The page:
Among the numerous old and storied capitals of Europe, Paris was among the very few that came through World War II with little physical damage. Although France was attacked by Germany in early 1940 and much of the country, including Paris, was occupied by the Nazis for over four years, Paris remained an oasis of relative calm within the European devastation of the war. Indeed life, for many Parisians, went on with only some of the limitations and restrictions imposed by the occupiers. Further, some Parisians assisted the Nazi occupiers, either passively by nonresistance or actively, committing some heinous acts that continue to blacken the reputation of Paris to this day.
In his new book When Paris Went Dark: The City of Light Under German Occupation 1940-1944, Ronald Rosbottom addresses, among other issues, the questions of how did Paris escape the devastation of WW II and how did the citizens of Paris react to the occupation of their city for four years by their historical enemies, the Germans? The answers are both interesting and chilling.
Paris, according to Rosbottom, escaped physical damage or destruction as a result of the French government’s decision to relocate the government to Tours, as well as Hitler’s decision to spare the city. Hitler’s motives were mixed: he wanted to preserve the beautiful French capital to demonstrate to the world that his Nazi regime was not brutal and thuggish as many perceived, and he wanted to use Paris as a model for the future capitals of the Third Reich, including Berlin.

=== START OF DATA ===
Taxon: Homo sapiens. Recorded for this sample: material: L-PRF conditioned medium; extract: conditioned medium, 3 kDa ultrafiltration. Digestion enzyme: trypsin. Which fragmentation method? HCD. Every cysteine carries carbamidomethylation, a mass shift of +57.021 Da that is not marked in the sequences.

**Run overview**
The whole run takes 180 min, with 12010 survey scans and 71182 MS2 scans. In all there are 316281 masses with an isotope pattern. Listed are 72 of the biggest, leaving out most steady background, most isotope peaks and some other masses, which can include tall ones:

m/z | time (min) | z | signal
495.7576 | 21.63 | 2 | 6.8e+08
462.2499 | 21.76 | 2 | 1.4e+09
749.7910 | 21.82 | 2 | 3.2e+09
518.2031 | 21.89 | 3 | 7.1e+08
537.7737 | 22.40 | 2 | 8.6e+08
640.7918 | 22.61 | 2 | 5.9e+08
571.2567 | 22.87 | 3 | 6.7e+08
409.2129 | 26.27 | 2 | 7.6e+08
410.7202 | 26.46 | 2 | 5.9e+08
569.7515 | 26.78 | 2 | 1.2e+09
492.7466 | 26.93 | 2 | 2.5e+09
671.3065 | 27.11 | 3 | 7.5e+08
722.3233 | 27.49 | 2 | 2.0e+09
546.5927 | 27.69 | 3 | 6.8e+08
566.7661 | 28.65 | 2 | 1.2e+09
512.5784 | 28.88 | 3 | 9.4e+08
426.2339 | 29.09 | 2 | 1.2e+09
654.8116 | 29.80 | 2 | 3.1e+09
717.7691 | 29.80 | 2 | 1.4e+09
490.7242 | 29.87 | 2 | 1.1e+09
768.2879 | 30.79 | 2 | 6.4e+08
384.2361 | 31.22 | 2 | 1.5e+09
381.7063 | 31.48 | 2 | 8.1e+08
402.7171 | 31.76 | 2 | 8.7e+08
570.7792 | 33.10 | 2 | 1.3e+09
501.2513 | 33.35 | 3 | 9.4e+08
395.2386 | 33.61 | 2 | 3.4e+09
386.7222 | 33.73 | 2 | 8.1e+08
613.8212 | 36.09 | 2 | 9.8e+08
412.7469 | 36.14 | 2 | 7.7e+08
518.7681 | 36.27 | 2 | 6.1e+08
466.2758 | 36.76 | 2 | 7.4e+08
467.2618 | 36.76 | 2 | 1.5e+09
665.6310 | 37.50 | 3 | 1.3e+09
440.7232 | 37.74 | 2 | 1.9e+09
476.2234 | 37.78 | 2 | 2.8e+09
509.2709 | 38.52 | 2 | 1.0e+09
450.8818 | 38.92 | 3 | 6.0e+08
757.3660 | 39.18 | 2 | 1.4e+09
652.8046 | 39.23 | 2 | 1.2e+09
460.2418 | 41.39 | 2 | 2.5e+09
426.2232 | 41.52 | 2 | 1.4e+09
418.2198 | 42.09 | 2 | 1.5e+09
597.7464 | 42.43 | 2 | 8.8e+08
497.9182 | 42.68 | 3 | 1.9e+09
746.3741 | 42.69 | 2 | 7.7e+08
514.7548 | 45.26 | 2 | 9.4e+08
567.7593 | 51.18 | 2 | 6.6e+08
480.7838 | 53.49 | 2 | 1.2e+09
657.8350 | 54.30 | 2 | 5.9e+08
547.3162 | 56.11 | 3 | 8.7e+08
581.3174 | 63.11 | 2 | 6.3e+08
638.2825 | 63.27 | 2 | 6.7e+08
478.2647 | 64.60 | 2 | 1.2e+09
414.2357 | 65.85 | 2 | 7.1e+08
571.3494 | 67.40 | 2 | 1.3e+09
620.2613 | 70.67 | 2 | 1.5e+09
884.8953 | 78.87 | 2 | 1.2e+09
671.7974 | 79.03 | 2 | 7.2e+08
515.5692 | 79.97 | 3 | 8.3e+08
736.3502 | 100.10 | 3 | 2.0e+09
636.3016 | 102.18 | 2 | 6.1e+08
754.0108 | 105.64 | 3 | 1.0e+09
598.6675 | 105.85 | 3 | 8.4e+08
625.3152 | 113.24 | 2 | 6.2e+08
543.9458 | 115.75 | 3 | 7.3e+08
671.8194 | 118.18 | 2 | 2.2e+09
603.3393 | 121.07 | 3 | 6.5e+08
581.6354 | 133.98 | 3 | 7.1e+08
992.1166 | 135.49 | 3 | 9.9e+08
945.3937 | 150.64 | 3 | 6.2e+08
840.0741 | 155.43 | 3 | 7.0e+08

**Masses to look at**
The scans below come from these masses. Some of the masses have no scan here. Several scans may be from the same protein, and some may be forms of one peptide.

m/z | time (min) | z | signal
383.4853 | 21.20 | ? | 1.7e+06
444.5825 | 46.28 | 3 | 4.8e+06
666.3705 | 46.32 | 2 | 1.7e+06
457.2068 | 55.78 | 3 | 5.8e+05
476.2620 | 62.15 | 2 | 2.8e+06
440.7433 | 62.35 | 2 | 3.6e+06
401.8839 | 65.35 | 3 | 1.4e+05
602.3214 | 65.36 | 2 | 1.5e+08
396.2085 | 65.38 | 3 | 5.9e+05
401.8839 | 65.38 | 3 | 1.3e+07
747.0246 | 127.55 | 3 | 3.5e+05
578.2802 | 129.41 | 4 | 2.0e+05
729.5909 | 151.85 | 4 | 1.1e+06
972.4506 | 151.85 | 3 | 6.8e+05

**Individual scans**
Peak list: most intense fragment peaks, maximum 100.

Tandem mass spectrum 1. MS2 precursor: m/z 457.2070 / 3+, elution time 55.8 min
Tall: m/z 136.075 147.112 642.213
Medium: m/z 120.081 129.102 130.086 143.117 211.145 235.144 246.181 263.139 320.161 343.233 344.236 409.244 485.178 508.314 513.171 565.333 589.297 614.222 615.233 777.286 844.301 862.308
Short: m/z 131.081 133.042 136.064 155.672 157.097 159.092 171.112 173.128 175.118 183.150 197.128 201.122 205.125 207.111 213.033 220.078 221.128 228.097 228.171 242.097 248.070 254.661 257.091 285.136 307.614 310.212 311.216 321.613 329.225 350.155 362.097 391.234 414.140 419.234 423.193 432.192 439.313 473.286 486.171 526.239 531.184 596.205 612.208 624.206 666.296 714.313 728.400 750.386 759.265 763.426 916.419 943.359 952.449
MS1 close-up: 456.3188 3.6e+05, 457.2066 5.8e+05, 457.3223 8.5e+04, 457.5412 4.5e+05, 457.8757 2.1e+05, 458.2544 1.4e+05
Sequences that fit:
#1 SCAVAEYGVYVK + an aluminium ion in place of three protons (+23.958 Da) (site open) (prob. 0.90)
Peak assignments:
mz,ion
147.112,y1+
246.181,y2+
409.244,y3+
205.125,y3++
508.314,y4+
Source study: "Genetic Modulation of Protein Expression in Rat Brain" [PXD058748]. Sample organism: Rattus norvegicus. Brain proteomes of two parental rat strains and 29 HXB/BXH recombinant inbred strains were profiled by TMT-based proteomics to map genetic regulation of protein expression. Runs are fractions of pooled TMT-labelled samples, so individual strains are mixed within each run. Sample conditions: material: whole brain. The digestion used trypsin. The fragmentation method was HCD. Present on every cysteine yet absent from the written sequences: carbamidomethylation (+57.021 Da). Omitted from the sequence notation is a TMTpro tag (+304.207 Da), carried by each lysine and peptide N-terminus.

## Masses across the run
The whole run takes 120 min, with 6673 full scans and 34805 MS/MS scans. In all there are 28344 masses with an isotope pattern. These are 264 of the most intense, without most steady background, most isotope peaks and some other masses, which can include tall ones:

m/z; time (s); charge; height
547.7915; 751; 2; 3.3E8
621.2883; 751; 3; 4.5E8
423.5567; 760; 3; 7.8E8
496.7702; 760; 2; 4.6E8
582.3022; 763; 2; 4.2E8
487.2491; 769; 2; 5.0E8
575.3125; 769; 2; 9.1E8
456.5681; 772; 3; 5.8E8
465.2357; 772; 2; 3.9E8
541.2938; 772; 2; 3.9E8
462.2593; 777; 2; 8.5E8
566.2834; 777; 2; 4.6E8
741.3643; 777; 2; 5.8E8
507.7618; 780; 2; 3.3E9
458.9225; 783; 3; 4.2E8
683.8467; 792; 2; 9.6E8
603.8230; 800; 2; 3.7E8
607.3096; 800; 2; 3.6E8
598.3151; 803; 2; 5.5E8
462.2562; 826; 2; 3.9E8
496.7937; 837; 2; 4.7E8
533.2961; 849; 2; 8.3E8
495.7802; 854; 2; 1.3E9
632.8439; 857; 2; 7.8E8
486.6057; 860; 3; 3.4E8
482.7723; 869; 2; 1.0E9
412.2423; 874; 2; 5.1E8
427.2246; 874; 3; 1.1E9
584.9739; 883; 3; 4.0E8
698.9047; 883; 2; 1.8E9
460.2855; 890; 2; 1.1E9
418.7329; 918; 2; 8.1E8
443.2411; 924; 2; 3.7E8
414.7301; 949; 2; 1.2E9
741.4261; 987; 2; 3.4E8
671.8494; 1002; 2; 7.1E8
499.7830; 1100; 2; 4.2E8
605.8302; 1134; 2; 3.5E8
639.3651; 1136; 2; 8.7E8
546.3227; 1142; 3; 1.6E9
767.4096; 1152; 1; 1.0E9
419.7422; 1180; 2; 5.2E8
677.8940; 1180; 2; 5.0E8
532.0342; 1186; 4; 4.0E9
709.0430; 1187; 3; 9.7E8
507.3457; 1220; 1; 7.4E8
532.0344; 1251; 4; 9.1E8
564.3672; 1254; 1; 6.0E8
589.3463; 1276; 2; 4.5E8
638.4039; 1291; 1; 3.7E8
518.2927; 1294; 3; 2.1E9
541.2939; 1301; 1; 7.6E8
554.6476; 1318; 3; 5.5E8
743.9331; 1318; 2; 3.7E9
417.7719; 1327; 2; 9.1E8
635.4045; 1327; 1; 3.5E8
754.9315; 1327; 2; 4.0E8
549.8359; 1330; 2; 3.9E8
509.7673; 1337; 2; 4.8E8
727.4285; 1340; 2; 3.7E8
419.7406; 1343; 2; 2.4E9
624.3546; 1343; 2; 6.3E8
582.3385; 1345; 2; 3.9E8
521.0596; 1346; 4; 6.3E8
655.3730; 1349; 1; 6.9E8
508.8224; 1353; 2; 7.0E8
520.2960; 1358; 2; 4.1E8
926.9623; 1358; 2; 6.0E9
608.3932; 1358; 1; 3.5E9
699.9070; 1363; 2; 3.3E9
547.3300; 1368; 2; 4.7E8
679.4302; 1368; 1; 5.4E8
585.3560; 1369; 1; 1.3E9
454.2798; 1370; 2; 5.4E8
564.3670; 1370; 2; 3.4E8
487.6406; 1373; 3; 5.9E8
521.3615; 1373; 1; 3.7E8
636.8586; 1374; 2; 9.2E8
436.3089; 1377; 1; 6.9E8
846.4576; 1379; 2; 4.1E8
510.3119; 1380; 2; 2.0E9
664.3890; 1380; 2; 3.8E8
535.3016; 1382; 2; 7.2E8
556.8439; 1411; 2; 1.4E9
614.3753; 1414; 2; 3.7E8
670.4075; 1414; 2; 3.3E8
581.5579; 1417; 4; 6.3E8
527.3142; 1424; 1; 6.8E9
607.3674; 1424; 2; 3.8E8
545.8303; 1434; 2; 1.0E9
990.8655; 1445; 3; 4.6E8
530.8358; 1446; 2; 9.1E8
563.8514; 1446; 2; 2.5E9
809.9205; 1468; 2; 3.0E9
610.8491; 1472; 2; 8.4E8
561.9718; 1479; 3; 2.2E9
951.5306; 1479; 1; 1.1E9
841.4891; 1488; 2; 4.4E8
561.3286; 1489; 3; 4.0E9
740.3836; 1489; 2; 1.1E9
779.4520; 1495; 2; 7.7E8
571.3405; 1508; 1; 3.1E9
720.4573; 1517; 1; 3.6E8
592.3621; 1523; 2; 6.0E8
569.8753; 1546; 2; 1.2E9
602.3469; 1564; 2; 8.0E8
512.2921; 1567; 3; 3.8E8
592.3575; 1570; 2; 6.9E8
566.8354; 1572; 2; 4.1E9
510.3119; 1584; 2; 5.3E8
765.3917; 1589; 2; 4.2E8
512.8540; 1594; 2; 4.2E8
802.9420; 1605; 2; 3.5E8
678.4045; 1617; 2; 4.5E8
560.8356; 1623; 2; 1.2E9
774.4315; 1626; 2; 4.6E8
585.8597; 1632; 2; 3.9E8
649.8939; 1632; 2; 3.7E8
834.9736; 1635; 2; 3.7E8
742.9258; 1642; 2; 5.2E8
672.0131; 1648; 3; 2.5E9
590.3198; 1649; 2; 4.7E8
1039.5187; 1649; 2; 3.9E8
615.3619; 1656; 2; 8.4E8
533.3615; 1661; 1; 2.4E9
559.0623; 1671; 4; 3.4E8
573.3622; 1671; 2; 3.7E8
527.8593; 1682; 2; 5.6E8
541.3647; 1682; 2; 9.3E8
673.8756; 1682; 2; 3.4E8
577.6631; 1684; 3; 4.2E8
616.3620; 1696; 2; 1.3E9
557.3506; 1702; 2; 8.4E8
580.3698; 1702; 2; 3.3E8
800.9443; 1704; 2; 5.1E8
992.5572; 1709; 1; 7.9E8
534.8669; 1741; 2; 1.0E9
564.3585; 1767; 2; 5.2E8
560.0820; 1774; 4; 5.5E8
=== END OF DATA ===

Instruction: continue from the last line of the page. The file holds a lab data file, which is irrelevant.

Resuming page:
The core of Rosbottom’s story is a detailed and well researched look at what happened in Paris during the occupation. While the government and about 3 million of Paris’ residents evacuated the city prior to the entry of the Germans, significant numbers of residents, including tens of thousands of Jews, remained and became unwilling hosts to, and then prisoners of, the Nazis. Initially, the Germans conducted themselves cordially, while systematically taking over all administrative and civil functions and offices. The citizens of Paris and the occupation troops tried to ignore each other, maintaining an awkward coexistence.
Over time however, the Nazis slowly but inexorably tightened the noose, imposing more and more restrictions on activities on Parisians, including their ability to move about the city. As the tide of war turned slowly against Germany, the occupiers continued to further ration food, fuel, and other commodities, and to virtually restrict inhabitants to their own small neighborhoods (as a way to minimize the ability of citizens to form or join the underground resistance).
Most horrifically, the Nazi occupation began the process to identify Jews, to restrict their activities beyond what was imposed on gentiles, and then to round them up for deportation to work camps or concentration camps. To the enduring shame of France, the metropolitan police force of Paris actively organized and conducted such roundups of Jews. In July 1943, the police conducted the largest roundup, herding an estimated 13,000 Jews (men, women and children) into a bicycling velodrome. They were later transported to the death camps.
The story of the collapse of France early in the war, the long occupation of Paris and much of the remainder of the country, and the eventual liberation of Paris raises a multitude of difficult questions. Why did France capitulate so quickly and easily to the Germans? What complicity did the government and ordinary citizens have in the occupation? What differentiates accommodation from collaboration? Why did the police submit so willingly to the Nazi’s deportation of the Paris Jews? Why were no responsible French officials prosecuted for their actions? When Paris Went Dark is a troubling examination of these questions, but provides no easy answers.